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How My Grandmother Learnt To Read And Write

This was a trigger enough for granny to start her journey towards literacy but she wanted to do it secretly, not sure what the reason was.

First, my sincere apology to Sudha Murthy ji for tweaking the title of one of her books and using it for my piece, but no other title fit better than the above.

My grandmother Mohan Devi Sethi (maiden name Kesran Devi) was born in 1903 in Khiali village about 3 km from Gujranwala (now in Pakistan).

Education in her times was the rarest of the rare commodity in villages, not just for girls but also for boys. People who valued education sent their sons to schools in nearby towns, but this opportunity was denied to girls.

Her parents were progressive thinkers and wanted their daughter to be literate but there were no schools for girls. Her father was literate in Gurmukhi (Punjabi) and Urdu. He was also fond of teaching. In the evenings after returning from the shop where he sold items of daily use, he would teach the neighbourhood girls. Till late evening, he would be surrounded by little girls enthusiastic to learn how to read and write, a couple of kerosene lamps lighting the room. There was no electricity in the village. He often told my grandmother (his daughter) to join the class but she wasn’t interested. Playing outside was more fun. Veeran, granny’s close friend was a regular to the class, but granny had no motivation to learn.

One morning, granny and her friend Veeran were returning home after taking bath in the village pond as they did every day. There was no water supply in the village houses and people defecated in the fields, and bathed in the ponds. After bath Veeran started reciting Japji Sahib path ( a prayer). Unaware, granny continued talking.

‘Kesran, don’t disturb me, I’m reciting Path,’ Veeran scolded granny.

Granny glared at Veeran. How dare she talk to her rudely? Without saying a word, granny ran off leaving Veeran. At home, she complained to her father. ‘How can she ask me to shut up? It’s only because of you that she can read.’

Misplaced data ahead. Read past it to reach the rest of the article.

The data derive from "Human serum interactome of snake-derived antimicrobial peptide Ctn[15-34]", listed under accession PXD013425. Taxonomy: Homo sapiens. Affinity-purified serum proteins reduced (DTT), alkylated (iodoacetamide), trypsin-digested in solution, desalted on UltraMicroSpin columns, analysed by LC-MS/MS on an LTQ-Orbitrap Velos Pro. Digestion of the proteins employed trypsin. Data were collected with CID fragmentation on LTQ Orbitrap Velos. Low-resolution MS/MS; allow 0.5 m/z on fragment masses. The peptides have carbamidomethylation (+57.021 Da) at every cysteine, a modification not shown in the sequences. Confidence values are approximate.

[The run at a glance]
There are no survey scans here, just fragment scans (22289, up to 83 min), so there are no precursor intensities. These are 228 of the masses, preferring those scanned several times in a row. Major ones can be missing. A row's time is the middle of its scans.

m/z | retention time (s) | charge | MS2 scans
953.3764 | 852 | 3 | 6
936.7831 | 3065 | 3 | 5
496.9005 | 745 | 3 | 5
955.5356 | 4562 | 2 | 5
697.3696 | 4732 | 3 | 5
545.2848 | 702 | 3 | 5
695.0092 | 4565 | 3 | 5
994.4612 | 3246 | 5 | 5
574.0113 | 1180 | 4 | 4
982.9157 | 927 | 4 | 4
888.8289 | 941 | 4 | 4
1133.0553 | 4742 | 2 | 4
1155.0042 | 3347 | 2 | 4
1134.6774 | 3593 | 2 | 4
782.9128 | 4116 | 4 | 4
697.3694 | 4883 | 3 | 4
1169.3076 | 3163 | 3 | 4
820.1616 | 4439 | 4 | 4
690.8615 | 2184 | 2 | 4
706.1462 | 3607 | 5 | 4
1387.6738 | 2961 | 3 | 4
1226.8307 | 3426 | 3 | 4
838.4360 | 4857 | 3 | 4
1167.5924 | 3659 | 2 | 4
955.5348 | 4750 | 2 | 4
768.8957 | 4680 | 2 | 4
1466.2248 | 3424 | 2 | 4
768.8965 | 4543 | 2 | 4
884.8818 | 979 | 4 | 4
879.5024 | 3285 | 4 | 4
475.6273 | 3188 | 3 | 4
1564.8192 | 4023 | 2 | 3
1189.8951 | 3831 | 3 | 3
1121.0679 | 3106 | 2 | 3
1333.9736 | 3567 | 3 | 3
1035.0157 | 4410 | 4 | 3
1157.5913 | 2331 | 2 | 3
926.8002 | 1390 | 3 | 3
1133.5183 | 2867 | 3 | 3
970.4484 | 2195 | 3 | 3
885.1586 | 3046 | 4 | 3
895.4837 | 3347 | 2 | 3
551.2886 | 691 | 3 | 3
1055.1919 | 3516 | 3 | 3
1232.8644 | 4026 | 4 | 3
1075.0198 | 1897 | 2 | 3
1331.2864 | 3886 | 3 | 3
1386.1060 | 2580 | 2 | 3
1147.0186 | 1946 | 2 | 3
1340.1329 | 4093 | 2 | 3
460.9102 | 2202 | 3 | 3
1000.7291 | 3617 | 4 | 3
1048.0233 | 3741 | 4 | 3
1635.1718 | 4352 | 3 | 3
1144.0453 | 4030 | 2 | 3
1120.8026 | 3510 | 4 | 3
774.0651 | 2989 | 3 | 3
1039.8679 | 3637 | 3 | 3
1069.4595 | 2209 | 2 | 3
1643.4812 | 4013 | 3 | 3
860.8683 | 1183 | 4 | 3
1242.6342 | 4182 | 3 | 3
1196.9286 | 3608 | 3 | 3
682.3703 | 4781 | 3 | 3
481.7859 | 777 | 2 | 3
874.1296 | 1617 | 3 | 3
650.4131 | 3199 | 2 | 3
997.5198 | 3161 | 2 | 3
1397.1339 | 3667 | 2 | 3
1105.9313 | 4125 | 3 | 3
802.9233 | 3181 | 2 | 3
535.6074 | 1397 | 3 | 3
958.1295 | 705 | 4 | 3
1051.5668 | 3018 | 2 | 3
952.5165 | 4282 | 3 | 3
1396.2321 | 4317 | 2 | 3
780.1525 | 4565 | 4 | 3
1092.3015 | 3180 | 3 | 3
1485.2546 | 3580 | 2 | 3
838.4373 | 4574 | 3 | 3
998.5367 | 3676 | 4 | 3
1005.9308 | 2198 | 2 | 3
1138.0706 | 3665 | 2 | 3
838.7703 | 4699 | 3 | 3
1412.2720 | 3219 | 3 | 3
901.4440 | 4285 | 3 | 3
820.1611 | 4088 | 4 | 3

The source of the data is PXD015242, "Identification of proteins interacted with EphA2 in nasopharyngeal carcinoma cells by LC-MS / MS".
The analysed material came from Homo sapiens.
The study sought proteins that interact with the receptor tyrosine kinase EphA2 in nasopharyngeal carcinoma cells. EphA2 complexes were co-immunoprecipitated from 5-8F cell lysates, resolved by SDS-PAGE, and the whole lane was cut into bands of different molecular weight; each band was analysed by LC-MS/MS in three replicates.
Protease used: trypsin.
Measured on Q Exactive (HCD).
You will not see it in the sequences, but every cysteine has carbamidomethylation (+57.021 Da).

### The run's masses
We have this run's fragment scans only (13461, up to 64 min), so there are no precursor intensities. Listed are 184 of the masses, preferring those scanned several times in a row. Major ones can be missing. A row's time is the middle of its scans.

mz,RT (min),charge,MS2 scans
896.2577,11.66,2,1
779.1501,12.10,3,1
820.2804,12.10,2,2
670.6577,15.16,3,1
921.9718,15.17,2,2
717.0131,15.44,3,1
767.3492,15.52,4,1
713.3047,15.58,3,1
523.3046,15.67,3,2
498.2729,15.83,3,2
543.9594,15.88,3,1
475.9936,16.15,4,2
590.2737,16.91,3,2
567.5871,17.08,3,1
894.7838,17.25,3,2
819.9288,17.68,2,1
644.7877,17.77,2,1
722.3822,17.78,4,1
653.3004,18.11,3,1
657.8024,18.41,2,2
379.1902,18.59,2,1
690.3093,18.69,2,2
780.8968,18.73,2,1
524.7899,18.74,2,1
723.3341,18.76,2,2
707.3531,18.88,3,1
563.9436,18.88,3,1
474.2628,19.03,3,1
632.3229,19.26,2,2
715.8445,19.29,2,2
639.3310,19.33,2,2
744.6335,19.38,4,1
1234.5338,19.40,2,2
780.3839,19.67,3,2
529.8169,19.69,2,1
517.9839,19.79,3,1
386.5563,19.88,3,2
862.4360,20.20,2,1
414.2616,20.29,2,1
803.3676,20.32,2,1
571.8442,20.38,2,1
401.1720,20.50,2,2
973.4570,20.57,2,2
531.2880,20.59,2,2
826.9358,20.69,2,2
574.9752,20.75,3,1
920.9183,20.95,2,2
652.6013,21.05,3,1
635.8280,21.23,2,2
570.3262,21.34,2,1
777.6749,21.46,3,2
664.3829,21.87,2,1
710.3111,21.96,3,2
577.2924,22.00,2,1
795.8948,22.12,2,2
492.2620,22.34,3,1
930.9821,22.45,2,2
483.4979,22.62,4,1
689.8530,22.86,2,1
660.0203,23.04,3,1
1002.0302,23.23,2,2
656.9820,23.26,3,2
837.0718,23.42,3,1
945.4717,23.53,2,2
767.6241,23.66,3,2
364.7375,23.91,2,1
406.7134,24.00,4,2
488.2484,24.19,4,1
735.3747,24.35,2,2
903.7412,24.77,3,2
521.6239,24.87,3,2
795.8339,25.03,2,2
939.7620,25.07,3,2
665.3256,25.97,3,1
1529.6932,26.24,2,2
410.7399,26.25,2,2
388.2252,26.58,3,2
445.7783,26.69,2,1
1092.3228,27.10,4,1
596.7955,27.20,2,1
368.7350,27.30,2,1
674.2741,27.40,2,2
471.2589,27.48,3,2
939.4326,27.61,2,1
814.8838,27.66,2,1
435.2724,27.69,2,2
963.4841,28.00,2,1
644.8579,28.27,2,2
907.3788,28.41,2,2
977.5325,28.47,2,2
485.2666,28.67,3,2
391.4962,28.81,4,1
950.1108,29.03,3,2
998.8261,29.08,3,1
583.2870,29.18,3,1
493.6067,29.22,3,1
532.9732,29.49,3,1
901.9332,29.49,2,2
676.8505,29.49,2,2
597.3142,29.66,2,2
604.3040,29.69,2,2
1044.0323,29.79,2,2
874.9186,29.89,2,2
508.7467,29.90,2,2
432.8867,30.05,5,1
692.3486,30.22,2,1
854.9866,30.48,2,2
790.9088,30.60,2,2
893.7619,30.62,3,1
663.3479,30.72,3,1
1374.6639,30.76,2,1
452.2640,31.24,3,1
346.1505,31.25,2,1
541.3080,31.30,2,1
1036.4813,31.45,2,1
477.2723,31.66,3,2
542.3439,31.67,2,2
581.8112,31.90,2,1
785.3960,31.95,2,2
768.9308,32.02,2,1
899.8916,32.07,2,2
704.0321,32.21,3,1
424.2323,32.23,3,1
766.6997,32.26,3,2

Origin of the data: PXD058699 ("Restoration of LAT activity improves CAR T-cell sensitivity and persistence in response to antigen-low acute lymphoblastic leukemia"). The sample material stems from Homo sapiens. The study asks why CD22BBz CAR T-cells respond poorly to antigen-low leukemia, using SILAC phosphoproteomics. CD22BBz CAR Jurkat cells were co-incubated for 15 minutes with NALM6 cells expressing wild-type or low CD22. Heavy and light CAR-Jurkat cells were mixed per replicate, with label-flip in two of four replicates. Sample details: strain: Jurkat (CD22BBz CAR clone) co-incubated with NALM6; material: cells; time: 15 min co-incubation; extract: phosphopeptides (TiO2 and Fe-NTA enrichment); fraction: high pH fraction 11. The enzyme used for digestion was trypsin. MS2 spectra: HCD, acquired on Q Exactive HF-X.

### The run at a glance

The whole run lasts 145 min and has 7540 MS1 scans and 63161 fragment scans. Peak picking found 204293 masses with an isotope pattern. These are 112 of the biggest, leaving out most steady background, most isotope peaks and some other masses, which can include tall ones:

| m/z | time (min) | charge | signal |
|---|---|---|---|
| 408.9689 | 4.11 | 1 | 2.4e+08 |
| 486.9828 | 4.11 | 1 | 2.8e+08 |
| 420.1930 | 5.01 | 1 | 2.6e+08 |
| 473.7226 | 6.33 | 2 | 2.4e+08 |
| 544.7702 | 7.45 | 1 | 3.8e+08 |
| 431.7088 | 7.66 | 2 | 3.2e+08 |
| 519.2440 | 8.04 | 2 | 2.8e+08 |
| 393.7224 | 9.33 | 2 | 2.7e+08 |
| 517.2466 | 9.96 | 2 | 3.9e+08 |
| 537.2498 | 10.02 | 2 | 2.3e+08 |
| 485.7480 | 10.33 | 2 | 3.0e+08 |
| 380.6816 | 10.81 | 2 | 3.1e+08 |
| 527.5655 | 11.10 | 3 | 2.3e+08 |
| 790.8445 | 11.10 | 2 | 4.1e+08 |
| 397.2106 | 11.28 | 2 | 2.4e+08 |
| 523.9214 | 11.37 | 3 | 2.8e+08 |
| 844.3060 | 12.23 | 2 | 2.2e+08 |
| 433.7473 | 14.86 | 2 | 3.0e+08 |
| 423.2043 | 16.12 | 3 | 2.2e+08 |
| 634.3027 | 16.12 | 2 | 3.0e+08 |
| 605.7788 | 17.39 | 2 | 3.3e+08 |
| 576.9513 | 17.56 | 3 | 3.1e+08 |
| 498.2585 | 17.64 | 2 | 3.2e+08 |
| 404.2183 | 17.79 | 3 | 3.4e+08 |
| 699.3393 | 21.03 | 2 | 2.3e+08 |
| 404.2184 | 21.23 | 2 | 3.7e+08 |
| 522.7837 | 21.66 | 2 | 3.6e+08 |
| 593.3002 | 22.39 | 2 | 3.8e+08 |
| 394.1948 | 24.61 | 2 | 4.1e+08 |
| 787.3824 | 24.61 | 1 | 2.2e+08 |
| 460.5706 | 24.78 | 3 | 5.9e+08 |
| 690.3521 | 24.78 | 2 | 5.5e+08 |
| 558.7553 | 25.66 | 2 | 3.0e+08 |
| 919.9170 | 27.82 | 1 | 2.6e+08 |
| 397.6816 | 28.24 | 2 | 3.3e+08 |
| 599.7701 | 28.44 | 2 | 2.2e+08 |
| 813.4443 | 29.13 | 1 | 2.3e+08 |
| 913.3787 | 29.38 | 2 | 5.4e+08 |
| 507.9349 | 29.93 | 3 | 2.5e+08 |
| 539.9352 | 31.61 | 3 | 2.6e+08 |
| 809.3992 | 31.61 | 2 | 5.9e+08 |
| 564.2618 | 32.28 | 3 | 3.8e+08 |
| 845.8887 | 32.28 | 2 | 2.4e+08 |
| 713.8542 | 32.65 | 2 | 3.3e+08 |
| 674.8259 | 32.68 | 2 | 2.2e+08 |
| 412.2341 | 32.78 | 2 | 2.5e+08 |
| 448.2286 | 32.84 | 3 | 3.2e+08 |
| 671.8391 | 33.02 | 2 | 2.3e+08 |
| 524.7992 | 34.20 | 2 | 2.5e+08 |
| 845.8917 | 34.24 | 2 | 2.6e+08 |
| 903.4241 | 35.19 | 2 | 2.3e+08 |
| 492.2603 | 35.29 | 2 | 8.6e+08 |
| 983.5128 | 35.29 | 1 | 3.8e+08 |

Her father listened to her patiently and when she was done, he replied calmly. ‘If you also learn to read, one day you can give her tit for tat.’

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This was a trigger enough for granny to start her journey towards literacy but she wanted to do it secretly, not sure what the reason was. Either she didn’t want her parents to know that her friend’s taunt had triggered the change in her, or she wanted to show her worth only after she had learnt something.

After some time, one day when her father was taking out a post card to write a letter to an uncle, granny offered to write for him. He laughed, ‘Do you even know how to write?’ But anyway postcard was given and granny wrote as dictated. Though there were grammatical and spelling errors, the letter conveyed the message. For her parents it was unbelievable but true that their daughter knew how to read and write, so granny dragged them to the rooftop and showed them the walls of the terrace which were scribbled with alphabets in Gurmukhi (Punjabi). In amazement and delight, they stood there gazing at the blackened walls with charcoal. It was on these walls that granny had practiced writing.

After granny had gained enough confidence she decided to read the Guru Granth Sahib (holy book of Sikhs) in the gurdwara. One morning she asked her mother to prepare prasad (wheat flour halwa) for her Charni Lagna ceremony. In Sikh religion, reading the holy granth for the first time is called Charni Lagna.

Her mother rebuked her. It’s a dishonour to the Guru if a person sits down to read the holy book and can’t do it properly. Disappointed, granny went to her father’s shop and asked her father’s younger brother who was manning the shop at that time, to give her some batashas (a sweet candy most commonly used as prasad in temples) to be taken as prasad to the Gurdwara.

Her uncle also chided her sending her away. Not to be discouraged, evading his eyes, granny sneaked into the shop, grabbed a handful of batashas from a gunny bag, hid them in her dupatta and ran off. At the Gurdwara, she placed the batashas in the container for keeping prasad and sat before the holy book for her Charni Lagna ceremony.

The family was stunned when a village woman informed them that she had seen granny reading the Guru Granth Sahib in the Gurdwara. Later she started reading newspapers and books in Punjabi. Her day was not complete without reading the newspaper from first to the last page.

Image source: a still from the film Pinjar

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About the Author

Sujata Rajpal

I gave up my day job as a Corporate Communication & PR professional to become a full-time author. I have been writing for journals for the past many years. Fiction writing is the new addiction. read more...

15 Posts | 46,583 Views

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